Why did you originally decide to move to Qatar?


Well there was this opportunity to train the Qatari navy. I’ve been a career naval officer since 1990, I joined NDA in 1987. So this is my core competence, and they gave me an opportunity to train another country, which I was happy to do. India has been training in this region for a long time, we were the first to go in there, after which there was a gap.

So it was great to get connected to a company which was training in the middle east and we did immensely well, we made a lot of inroads. Unfortunately, it had to end this way.


Tell us about the arrest…


 The minute I was arrested, I knew things were very serious, but I always believed that as I had done nothing wrong, if not today, certainly tomorrow I would be out of this mess. And I had full faith that the authorities would understand that we had done nothing wrong at all. So I didn’t I didn’t really think about the charges because I knew I was innocent


Even so, many innocents don’t get released- how were you helped by the Indian Embassy in Qatar during the trial?


We saw two ambassadors, while we were [in prison] and we also received consular access in the last five-six months. The Ambassador gave us a lot of confidence, and most importantly they opened their doors for the families and said come and speak to us anytime, chat on the phone, send messages. I know the government would have said please help them but what an individual does is important. In particular Ambassador Vipul, and before him Ambassador Mittal (Previous ambassador to Qatar) and their team’s attitude was amazing.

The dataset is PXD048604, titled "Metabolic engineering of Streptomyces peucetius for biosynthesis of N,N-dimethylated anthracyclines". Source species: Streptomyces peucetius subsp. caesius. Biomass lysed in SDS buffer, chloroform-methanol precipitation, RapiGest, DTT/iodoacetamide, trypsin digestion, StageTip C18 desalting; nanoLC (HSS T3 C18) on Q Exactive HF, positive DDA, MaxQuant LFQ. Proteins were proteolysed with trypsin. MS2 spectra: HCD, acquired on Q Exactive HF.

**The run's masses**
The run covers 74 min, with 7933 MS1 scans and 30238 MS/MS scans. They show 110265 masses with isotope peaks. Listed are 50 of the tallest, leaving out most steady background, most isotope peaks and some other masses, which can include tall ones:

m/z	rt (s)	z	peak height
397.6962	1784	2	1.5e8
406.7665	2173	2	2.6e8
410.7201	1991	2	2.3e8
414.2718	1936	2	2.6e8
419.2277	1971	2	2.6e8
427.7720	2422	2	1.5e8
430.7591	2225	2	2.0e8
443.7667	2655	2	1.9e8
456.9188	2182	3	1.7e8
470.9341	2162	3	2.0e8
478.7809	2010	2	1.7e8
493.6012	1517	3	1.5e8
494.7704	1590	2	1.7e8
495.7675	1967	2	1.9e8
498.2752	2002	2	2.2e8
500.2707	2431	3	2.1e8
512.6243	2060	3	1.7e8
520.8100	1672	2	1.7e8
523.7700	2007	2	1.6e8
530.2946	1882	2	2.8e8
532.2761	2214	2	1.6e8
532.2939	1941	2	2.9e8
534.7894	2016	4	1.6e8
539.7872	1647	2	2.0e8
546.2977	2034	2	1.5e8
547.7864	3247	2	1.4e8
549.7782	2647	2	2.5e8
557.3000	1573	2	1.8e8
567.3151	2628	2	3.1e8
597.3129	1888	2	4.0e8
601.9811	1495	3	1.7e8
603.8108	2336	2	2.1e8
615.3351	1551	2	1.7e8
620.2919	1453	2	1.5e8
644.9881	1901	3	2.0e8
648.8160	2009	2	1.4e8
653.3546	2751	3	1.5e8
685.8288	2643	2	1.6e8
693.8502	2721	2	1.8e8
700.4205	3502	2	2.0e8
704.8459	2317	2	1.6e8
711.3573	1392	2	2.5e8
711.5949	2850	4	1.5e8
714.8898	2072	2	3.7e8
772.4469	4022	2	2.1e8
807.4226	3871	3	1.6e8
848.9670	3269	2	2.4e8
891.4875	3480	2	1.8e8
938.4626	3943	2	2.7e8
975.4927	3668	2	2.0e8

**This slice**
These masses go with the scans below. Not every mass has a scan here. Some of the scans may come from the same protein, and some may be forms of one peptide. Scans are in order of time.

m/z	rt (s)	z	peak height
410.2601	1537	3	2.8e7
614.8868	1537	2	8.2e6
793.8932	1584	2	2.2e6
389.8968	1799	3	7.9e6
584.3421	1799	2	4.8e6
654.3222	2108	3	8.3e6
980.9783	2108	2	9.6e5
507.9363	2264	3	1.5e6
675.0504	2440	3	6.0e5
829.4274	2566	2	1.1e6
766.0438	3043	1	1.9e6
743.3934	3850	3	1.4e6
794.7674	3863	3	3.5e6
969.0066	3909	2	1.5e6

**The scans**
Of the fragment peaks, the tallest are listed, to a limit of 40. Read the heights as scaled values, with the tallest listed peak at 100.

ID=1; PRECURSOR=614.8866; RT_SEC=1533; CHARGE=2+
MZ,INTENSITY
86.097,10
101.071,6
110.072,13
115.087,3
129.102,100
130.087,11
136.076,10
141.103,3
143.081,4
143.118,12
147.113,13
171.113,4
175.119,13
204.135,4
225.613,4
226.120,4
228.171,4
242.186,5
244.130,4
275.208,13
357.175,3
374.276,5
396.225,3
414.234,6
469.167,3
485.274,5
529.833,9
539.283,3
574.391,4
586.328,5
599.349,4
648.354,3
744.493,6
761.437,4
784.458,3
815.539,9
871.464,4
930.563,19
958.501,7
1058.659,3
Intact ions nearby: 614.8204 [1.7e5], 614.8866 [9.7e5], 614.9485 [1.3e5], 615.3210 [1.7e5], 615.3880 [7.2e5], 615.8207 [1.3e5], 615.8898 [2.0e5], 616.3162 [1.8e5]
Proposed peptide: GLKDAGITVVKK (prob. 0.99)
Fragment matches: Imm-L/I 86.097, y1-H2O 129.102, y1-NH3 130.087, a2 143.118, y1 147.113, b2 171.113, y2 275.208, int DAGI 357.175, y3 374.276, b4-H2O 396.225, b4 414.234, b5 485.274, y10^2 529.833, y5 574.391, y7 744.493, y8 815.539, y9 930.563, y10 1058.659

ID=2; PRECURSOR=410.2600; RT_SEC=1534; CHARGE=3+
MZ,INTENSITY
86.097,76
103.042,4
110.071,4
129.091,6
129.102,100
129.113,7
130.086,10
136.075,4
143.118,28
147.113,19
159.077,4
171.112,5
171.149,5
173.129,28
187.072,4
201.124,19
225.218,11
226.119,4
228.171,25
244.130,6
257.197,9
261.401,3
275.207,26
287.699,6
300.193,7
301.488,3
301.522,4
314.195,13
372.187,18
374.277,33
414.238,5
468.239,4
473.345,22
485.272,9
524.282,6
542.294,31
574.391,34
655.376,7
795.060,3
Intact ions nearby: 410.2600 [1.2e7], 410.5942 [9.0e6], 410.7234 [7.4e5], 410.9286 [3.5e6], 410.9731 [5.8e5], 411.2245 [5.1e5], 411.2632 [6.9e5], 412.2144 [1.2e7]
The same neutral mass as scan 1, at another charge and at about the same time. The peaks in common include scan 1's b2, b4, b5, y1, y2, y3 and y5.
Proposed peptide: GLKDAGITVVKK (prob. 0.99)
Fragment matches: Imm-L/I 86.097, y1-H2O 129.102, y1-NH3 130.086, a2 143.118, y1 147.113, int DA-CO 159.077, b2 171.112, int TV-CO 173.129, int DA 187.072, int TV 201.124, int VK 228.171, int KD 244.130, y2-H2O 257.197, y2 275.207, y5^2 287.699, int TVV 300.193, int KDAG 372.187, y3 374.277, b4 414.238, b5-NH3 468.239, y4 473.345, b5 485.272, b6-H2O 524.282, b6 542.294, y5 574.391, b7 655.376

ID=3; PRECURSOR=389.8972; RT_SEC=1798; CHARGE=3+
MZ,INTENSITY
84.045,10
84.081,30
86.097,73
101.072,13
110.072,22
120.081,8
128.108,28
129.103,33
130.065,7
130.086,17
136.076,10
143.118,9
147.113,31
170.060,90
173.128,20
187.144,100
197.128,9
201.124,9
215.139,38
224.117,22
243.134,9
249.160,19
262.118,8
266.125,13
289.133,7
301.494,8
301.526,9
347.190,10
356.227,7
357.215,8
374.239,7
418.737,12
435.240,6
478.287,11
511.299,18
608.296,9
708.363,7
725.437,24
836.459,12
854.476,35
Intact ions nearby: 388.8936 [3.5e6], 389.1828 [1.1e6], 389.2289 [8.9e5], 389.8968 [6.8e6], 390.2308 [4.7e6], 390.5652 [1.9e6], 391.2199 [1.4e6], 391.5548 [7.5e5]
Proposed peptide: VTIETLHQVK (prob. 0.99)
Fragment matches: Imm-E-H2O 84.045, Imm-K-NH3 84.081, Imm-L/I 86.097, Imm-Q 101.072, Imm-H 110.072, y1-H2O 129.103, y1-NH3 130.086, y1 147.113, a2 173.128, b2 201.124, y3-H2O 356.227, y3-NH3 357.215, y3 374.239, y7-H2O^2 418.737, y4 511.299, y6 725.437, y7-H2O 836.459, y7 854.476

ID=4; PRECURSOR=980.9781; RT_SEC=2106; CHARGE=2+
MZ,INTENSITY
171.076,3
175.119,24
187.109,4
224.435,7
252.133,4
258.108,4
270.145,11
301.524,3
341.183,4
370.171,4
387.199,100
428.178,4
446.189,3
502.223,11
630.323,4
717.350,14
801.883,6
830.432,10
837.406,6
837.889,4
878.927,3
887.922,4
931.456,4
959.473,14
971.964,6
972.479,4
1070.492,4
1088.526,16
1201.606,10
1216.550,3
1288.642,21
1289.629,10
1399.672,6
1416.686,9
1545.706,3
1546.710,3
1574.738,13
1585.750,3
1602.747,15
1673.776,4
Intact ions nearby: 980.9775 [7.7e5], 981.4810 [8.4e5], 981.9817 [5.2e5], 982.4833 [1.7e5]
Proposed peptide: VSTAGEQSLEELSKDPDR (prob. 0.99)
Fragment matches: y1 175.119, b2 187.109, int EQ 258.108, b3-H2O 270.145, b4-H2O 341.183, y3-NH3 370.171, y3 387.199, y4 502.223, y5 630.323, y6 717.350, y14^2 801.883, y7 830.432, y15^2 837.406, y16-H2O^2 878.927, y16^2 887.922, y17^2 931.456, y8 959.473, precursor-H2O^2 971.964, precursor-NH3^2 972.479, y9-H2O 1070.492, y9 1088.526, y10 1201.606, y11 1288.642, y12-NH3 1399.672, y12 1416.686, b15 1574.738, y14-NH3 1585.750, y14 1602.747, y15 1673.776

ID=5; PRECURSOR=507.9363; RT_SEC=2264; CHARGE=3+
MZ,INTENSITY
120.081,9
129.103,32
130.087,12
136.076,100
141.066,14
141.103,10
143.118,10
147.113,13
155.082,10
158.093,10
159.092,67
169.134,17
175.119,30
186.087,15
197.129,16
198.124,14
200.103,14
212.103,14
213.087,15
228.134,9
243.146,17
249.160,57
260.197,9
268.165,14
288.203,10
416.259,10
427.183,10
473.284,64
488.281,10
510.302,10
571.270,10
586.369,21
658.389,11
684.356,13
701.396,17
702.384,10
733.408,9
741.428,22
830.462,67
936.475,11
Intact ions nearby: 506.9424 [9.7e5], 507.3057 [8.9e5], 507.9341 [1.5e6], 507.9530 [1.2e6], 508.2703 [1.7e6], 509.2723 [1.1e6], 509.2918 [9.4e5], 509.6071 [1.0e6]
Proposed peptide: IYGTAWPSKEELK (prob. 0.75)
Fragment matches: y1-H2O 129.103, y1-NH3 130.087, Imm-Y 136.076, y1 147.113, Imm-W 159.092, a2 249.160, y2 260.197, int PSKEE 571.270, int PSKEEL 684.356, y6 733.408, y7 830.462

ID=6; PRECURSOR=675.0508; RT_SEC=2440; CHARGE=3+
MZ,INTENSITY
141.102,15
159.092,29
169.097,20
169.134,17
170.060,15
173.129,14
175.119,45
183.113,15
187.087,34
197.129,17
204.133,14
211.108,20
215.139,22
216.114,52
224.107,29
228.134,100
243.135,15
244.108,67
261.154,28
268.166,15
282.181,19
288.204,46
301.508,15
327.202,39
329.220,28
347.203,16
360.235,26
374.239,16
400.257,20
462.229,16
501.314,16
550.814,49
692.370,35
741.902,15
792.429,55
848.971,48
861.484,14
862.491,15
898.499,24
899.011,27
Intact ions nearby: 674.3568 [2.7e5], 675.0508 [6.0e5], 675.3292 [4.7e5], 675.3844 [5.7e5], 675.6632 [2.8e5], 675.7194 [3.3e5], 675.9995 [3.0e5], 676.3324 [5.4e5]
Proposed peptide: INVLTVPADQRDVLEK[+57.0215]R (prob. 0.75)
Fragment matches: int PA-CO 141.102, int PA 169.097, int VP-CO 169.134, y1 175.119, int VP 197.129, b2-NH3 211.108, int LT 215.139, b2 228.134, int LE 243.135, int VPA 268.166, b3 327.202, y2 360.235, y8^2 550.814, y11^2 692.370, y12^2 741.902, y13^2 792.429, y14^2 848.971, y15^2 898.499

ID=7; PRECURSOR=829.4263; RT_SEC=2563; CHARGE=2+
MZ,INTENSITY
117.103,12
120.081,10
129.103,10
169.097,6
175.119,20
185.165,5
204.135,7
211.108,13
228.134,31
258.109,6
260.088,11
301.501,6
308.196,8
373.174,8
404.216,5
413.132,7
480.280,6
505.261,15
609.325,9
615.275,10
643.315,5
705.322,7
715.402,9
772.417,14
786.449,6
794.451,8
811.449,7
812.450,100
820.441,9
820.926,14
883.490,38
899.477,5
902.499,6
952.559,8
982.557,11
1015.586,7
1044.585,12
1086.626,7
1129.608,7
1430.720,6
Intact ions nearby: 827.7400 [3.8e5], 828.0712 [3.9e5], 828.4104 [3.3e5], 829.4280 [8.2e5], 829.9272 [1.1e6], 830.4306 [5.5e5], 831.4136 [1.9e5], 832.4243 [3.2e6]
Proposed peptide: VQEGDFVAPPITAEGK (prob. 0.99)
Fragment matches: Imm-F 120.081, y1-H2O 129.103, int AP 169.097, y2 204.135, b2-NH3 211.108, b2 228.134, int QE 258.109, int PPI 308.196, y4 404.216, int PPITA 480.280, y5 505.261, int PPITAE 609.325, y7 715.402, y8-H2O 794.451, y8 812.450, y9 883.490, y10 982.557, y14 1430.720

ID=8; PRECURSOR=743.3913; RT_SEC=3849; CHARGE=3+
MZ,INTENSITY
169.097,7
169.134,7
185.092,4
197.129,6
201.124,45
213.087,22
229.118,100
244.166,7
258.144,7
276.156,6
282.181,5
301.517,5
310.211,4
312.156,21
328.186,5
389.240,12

And then in October 2023, the court pronounced the death sentence…


Those were the most difficult days. I had by then made a routine for myself, but I could not even follow my routine. We didn’t actually know about the sentence in court- I heard it on the news and then my wife actually told me. I couldn’t believe it, because the sentence was not even proportionate to whatever they thought we did. When I spoke next to my wife, she said that the government is now going to take the charges more seriously. They were going to meet External Affairs Minister S. Jaishankar, and that gave me a lot of confidence.


It was after that sentence that we saw the the intervention at the highest level by Prime Minister Modi on December 1. Do you wish it had come earlier and who do you credit with your freedom?


We I can’t go into whatever has happened, but I guess so, if [the intervention] could have happened now, it could have happened earlier as well.


Many reports suggested geopolitical factors were behind your arrest- some connected it to India’s position on the Israel-Hamas conflict, others pointed to a Pakistani connection. How did these reports affect you?